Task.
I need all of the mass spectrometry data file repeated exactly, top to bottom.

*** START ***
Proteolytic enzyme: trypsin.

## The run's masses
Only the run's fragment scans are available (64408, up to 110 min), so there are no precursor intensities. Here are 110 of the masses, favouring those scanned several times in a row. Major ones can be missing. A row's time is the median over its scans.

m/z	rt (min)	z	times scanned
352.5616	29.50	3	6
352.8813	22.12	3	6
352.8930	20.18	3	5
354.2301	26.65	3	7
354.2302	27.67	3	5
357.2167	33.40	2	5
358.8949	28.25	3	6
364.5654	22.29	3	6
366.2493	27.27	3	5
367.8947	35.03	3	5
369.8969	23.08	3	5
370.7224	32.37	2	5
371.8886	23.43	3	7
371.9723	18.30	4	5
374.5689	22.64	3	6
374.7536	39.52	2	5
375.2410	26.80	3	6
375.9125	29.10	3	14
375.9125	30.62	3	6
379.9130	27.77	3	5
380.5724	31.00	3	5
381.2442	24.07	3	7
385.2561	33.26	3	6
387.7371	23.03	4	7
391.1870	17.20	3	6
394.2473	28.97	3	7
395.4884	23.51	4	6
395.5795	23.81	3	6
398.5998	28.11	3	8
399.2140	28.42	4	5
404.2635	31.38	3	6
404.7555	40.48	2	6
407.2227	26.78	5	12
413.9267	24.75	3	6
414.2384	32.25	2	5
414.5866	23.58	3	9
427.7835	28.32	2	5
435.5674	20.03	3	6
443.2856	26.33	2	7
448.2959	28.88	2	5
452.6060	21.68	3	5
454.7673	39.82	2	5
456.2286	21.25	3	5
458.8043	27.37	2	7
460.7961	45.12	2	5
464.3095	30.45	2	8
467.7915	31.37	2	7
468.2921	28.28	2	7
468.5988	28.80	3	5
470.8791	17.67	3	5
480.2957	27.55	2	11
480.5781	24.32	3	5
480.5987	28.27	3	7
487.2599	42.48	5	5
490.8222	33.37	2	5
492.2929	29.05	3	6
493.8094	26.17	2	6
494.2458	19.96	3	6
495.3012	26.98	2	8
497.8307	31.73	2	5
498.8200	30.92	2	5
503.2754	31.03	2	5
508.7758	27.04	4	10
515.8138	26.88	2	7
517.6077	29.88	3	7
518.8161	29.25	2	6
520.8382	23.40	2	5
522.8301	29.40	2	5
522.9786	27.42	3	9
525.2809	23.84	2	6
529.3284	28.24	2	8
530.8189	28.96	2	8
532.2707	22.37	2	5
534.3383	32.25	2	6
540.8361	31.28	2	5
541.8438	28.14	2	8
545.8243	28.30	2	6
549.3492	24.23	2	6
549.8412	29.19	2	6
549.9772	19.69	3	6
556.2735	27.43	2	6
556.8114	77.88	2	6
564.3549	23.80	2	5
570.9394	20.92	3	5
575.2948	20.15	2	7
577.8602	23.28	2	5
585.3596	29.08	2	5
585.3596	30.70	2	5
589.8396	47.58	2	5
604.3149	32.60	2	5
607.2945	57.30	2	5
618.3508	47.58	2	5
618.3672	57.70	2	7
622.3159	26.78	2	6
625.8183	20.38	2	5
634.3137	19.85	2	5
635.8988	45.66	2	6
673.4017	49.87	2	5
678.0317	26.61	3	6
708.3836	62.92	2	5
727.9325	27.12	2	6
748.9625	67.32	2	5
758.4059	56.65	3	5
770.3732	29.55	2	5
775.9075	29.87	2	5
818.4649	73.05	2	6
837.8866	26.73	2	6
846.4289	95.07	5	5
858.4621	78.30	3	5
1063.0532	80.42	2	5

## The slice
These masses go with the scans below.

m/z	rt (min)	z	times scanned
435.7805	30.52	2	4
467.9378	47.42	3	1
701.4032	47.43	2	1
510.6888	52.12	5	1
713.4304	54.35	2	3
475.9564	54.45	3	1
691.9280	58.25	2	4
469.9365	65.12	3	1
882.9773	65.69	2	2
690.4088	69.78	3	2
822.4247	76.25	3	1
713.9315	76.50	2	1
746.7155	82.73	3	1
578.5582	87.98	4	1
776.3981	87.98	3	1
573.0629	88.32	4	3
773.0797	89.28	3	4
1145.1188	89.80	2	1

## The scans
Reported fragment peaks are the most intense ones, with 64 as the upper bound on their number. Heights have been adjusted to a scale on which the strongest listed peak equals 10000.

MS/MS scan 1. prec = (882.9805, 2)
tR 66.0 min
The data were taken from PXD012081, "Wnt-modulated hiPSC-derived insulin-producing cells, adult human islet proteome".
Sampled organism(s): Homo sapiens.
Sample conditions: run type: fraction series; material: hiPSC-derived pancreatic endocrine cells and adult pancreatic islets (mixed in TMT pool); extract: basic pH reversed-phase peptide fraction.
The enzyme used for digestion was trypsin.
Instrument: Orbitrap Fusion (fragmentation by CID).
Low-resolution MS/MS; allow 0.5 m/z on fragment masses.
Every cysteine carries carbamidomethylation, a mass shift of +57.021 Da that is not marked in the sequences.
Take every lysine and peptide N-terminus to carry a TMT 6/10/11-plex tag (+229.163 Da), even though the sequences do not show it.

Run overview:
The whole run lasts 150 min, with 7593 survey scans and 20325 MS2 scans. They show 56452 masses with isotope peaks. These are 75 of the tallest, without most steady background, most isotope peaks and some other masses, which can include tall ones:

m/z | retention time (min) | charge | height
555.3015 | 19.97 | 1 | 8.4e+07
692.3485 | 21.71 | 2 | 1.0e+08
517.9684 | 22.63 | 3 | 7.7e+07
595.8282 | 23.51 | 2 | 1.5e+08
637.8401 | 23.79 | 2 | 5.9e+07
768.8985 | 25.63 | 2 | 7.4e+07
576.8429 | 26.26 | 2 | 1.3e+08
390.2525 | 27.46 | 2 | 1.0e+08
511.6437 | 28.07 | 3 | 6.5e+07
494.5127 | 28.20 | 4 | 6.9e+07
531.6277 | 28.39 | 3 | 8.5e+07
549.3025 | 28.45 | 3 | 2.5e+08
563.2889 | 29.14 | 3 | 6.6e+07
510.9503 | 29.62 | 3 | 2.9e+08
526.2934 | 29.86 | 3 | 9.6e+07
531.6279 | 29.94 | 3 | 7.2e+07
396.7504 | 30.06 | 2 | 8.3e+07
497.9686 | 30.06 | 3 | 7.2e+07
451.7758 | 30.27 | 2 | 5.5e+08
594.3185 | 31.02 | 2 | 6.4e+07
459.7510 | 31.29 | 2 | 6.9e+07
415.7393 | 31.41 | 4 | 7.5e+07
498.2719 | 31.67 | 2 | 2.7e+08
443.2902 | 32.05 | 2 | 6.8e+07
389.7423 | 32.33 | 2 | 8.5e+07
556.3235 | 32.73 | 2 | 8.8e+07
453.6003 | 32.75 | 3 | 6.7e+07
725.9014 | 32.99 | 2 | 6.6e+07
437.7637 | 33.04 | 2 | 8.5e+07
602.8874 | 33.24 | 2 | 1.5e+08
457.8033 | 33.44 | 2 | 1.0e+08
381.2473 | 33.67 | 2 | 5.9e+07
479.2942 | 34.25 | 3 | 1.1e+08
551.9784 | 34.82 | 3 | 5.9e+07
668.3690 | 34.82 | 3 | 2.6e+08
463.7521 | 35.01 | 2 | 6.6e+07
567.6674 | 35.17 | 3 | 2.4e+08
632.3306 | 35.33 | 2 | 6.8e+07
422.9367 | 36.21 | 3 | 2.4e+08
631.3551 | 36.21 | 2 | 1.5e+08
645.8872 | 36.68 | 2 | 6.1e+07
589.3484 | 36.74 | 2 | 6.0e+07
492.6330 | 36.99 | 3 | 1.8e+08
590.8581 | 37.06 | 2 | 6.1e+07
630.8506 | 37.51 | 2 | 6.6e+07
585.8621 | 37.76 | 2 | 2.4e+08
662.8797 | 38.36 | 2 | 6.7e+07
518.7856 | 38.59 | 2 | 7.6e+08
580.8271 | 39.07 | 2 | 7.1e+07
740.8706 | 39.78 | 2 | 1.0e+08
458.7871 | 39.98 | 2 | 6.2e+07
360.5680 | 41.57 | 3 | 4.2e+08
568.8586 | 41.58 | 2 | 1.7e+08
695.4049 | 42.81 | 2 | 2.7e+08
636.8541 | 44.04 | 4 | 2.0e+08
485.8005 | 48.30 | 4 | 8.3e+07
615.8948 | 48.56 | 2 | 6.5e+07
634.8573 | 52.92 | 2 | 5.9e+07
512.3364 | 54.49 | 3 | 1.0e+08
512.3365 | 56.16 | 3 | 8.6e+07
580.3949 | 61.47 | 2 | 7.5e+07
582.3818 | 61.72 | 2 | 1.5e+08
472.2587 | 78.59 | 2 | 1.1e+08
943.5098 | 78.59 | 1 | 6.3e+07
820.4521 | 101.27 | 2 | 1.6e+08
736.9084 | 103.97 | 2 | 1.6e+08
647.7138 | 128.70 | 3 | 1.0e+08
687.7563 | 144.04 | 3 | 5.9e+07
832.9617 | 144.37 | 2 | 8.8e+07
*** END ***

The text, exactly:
Proteolytic enzyme: trypsin.

## The run's masses
Only the run's fragment scans are available (64408, up to 110 min), so there are no precursor intensities. Here are 110 of the masses, favouring those scanned several times in a row. Major ones can be missing. A row's time is the median over its scans.

m/z	rt (min)	z	times scanned
352.5616	29.50	3	6
352.8813	22.12	3	6
352.8930	20.18	3	5
354.2301	26.65	3	7
354.2302	27.67	3	5
357.2167	33.40	2	5
358.8949	28.25	3	6
364.5654	22.29	3	6
366.2493	27.27	3	5
367.8947	35.03	3	5
369.8969	23.08	3	5
370.7224	32.37	2	5
371.8886	23.43	3	7
371.9723	18.30	4	5
374.5689	22.64	3	6
374.7536	39.52	2	5
375.2410	26.80	3	6
375.9125	29.10	3	14
375.9125	30.62	3	6
379.9130	27.77	3	5
380.5724	31.00	3	5
381.2442	24.07	3	7
385.2561	33.26	3	6
387.7371	23.03	4	7
391.1870	17.20	3	6
394.2473	28.97	3	7
395.4884	23.51	4	6
395.5795	23.81	3	6
398.5998	28.11	3	8
399.2140	28.42	4	5
404.2635	31.38	3	6
404.7555	40.48	2	6
407.2227	26.78	5	12
413.9267	24.75	3	6
414.2384	32.25	2	5
414.5866	23.58	3	9
427.7835	28.32	2	5
435.5674	20.03	3	6
443.2856	26.33	2	7
448.2959	28.88	2	5
452.6060	21.68	3	5
454.7673	39.82	2	5
456.2286	21.25	3	5
458.8043	27.37	2	7
460.7961	45.12	2	5
464.3095	30.45	2	8
467.7915	31.37	2	7
468.2921	28.28	2	7
468.5988	28.80	3	5
470.8791	17.67	3	5
480.2957	27.55	2	11
480.5781	24.32	3	5
480.5987	28.27	3	7
487.2599	42.48	5	5
490.8222	33.37	2	5
492.2929	29.05	3	6
493.8094	26.17	2	6
494.2458	19.96	3	6
495.3012	26.98	2	8
497.8307	31.73	2	5
498.8200	30.92	2	5
503.2754	31.03	2	5
508.7758	27.04	4	10
515.8138	26.88	2	7
517.6077	29.88	3	7
518.8161	29.25	2	6
520.8382	23.40	2	5
522.8301	29.40	2	5
522.9786	27.42	3	9
525.2809	23.84	2	6
529.3284	28.24	2	8
530.8189	28.96	2	8
532.2707	22.37	2	5
534.3383	32.25	2	6
540.8361	31.28	2	5
541.8438	28.14	2	8
545.8243	28.30	2	6
549.3492	24.23	2	6
549.8412	29.19	2	6
549.9772	19.69	3	6
556.2735	27.43	2	6
556.8114	77.88	2	6
564.3549	23.80	2	5
570.9394	20.92	3	5
575.2948	20.15	2	7
577.8602	23.28	2	5
585.3596	29.08	2	5
585.3596	30.70	2	5
589.8396	47.58	2	5
604.3149	32.60	2	5
607.2945	57.30	2	5
618.3508	47.58	2	5
618.3672	57.70	2	7
622.3159	26.78	2	6
625.8183	20.38	2	5
634.3137	19.85	2	5
635.8988	45.66	2	6
673.4017	49.87	2	5
678.0317	26.61	3	6
708.3836	62.92	2	5
727.9325	27.12	2	6
748.9625	67.32	2	5
758.4059	56.65	3	5
770.3732	29.55	2	5
775.9075	29.87	2	5
818.4649	73.05	2	6
837.8866	26.73	2	6
846.4289	95.07	5	5
858.4621	78.30	3	5
1063.0532	80.42	2	5

## The slice
These masses go with the scans below.

m/z	rt (min)	z	times scanned
435.7805	30.52	2	4
467.9378	47.42	3	1
701.4032	47.43	2	1
510.6888	52.12	5	1
713.4304	54.35	2	3
475.9564	54.45	3	1
691.9280	58.25	2	4
469.9365	65.12	3	1
882.9773	65.69	2	2
690.4088	69.78	3	2
822.4247	76.25	3	1
713.9315	76.50	2	1
746.7155	82.73	3	1
578.5582	87.98	4	1
776.3981	87.98	3	1
573.0629	88.32	4	3
773.0797	89.28	3	4
1145.1188	89.80	2	1

## The scans
Reported fragment peaks are the most intense ones, with 64 as the upper bound on their number. Heights have been adjusted to a scale on which the strongest listed peak equals 10000.

MS/MS scan 1. prec = (882.9805, 2)
tR 66.0 min
The data were taken from PXD012081, "Wnt-modulated hiPSC-derived insulin-producing cells, adult human islet proteome".
Sampled organism(s): Homo sapiens.
Sample conditions: run type: fraction series; material: hiPSC-derived pancreatic endocrine cells and adult pancreatic islets (mixed in TMT pool); extract: basic pH reversed-phase peptide fraction.
The enzyme used for digestion was trypsin.
Instrument: Orbitrap Fusion (fragmentation by CID).
Low-resolution MS/MS; allow 0.5 m/z on fragment masses.
Every cysteine carries carbamidomethylation, a mass shift of +57.021 Da that is not marked in the sequences.
Take every lysine and peptide N-terminus to carry a TMT 6/10/11-plex tag (+229.163 Da), even though the sequences do not show it.

Run overview:
The whole run lasts 150 min, with 7593 survey scans and 20325 MS2 scans. They show 56452 masses with isotope peaks. These are 75 of the tallest, without most steady background, most isotope peaks and some other masses, which can include tall ones:

m/z | retention time (min) | charge | height
555.3015 | 19.97 | 1 | 8.4e+07
692.3485 | 21.71 | 2 | 1.0e+08
517.9684 | 22.63 | 3 | 7.7e+07
595.8282 | 23.51 | 2 | 1.5e+08
637.8401 | 23.79 | 2 | 5.9e+07
768.8985 | 25.63 | 2 | 7.4e+07
576.8429 | 26.26 | 2 | 1.3e+08
390.2525 | 27.46 | 2 | 1.0e+08
511.6437 | 28.07 | 3 | 6.5e+07
494.5127 | 28.20 | 4 | 6.9e+07
531.6277 | 28.39 | 3 | 8.5e+07
549.3025 | 28.45 | 3 | 2.5e+08
563.2889 | 29.14 | 3 | 6.6e+07
510.9503 | 29.62 | 3 | 2.9e+08
526.2934 | 29.86 | 3 | 9.6e+07
531.6279 | 29.94 | 3 | 7.2e+07
396.7504 | 30.06 | 2 | 8.3e+07
497.9686 | 30.06 | 3 | 7.2e+07
451.7758 | 30.27 | 2 | 5.5e+08
594.3185 | 31.02 | 2 | 6.4e+07
459.7510 | 31.29 | 2 | 6.9e+07
415.7393 | 31.41 | 4 | 7.5e+07
498.2719 | 31.67 | 2 | 2.7e+08
443.2902 | 32.05 | 2 | 6.8e+07
389.7423 | 32.33 | 2 | 8.5e+07
556.3235 | 32.73 | 2 | 8.8e+07
453.6003 | 32.75 | 3 | 6.7e+07
725.9014 | 32.99 | 2 | 6.6e+07
437.7637 | 33.04 | 2 | 8.5e+07
602.8874 | 33.24 | 2 | 1.5e+08
457.8033 | 33.44 | 2 | 1.0e+08
381.2473 | 33.67 | 2 | 5.9e+07
479.2942 | 34.25 | 3 | 1.1e+08
551.9784 | 34.82 | 3 | 5.9e+07
668.3690 | 34.82 | 3 | 2.6e+08
463.7521 | 35.01 | 2 | 6.6e+07
567.6674 | 35.17 | 3 | 2.4e+08
632.3306 | 35.33 | 2 | 6.8e+07
422.9367 | 36.21 | 3 | 2.4e+08
631.3551 | 36.21 | 2 | 1.5e+08
645.8872 | 36.68 | 2 | 6.1e+07
589.3484 | 36.74 | 2 | 6.0e+07
492.6330 | 36.99 | 3 | 1.8e+08
590.8581 | 37.06 | 2 | 6.1e+07
630.8506 | 37.51 | 2 | 6.6e+07
585.8621 | 37.76 | 2 | 2.4e+08
662.8797 | 38.36 | 2 | 6.7e+07
518.7856 | 38.59 | 2 | 7.6e+08
580.8271 | 39.07 | 2 | 7.1e+07
740.8706 | 39.78 | 2 | 1.0e+08
458.7871 | 39.98 | 2 | 6.2e+07
360.5680 | 41.57 | 3 | 4.2e+08
568.8586 | 41.58 | 2 | 1.7e+08
695.4049 | 42.81 | 2 | 2.7e+08
636.8541 | 44.04 | 4 | 2.0e+08
485.8005 | 48.30 | 4 | 8.3e+07
615.8948 | 48.56 | 2 | 6.5e+07
634.8573 | 52.92 | 2 | 5.9e+07
512.3364 | 54.49 | 3 | 1.0e+08
512.3365 | 56.16 | 3 | 8.6e+07
580.3949 | 61.47 | 2 | 7.5e+07
582.3818 | 61.72 | 2 | 1.5e+08
472.2587 | 78.59 | 2 | 1.1e+08
943.5098 | 78.59 | 1 | 6.3e+07
820.4521 | 101.27 | 2 | 1.6e+08
736.9084 | 103.97 | 2 | 1.6e+08
647.7138 | 128.70 | 3 | 1.0e+08
687.7563 | 144.04 | 3 | 5.9e+07
832.9617 | 144.37 | 2 | 8.8e+07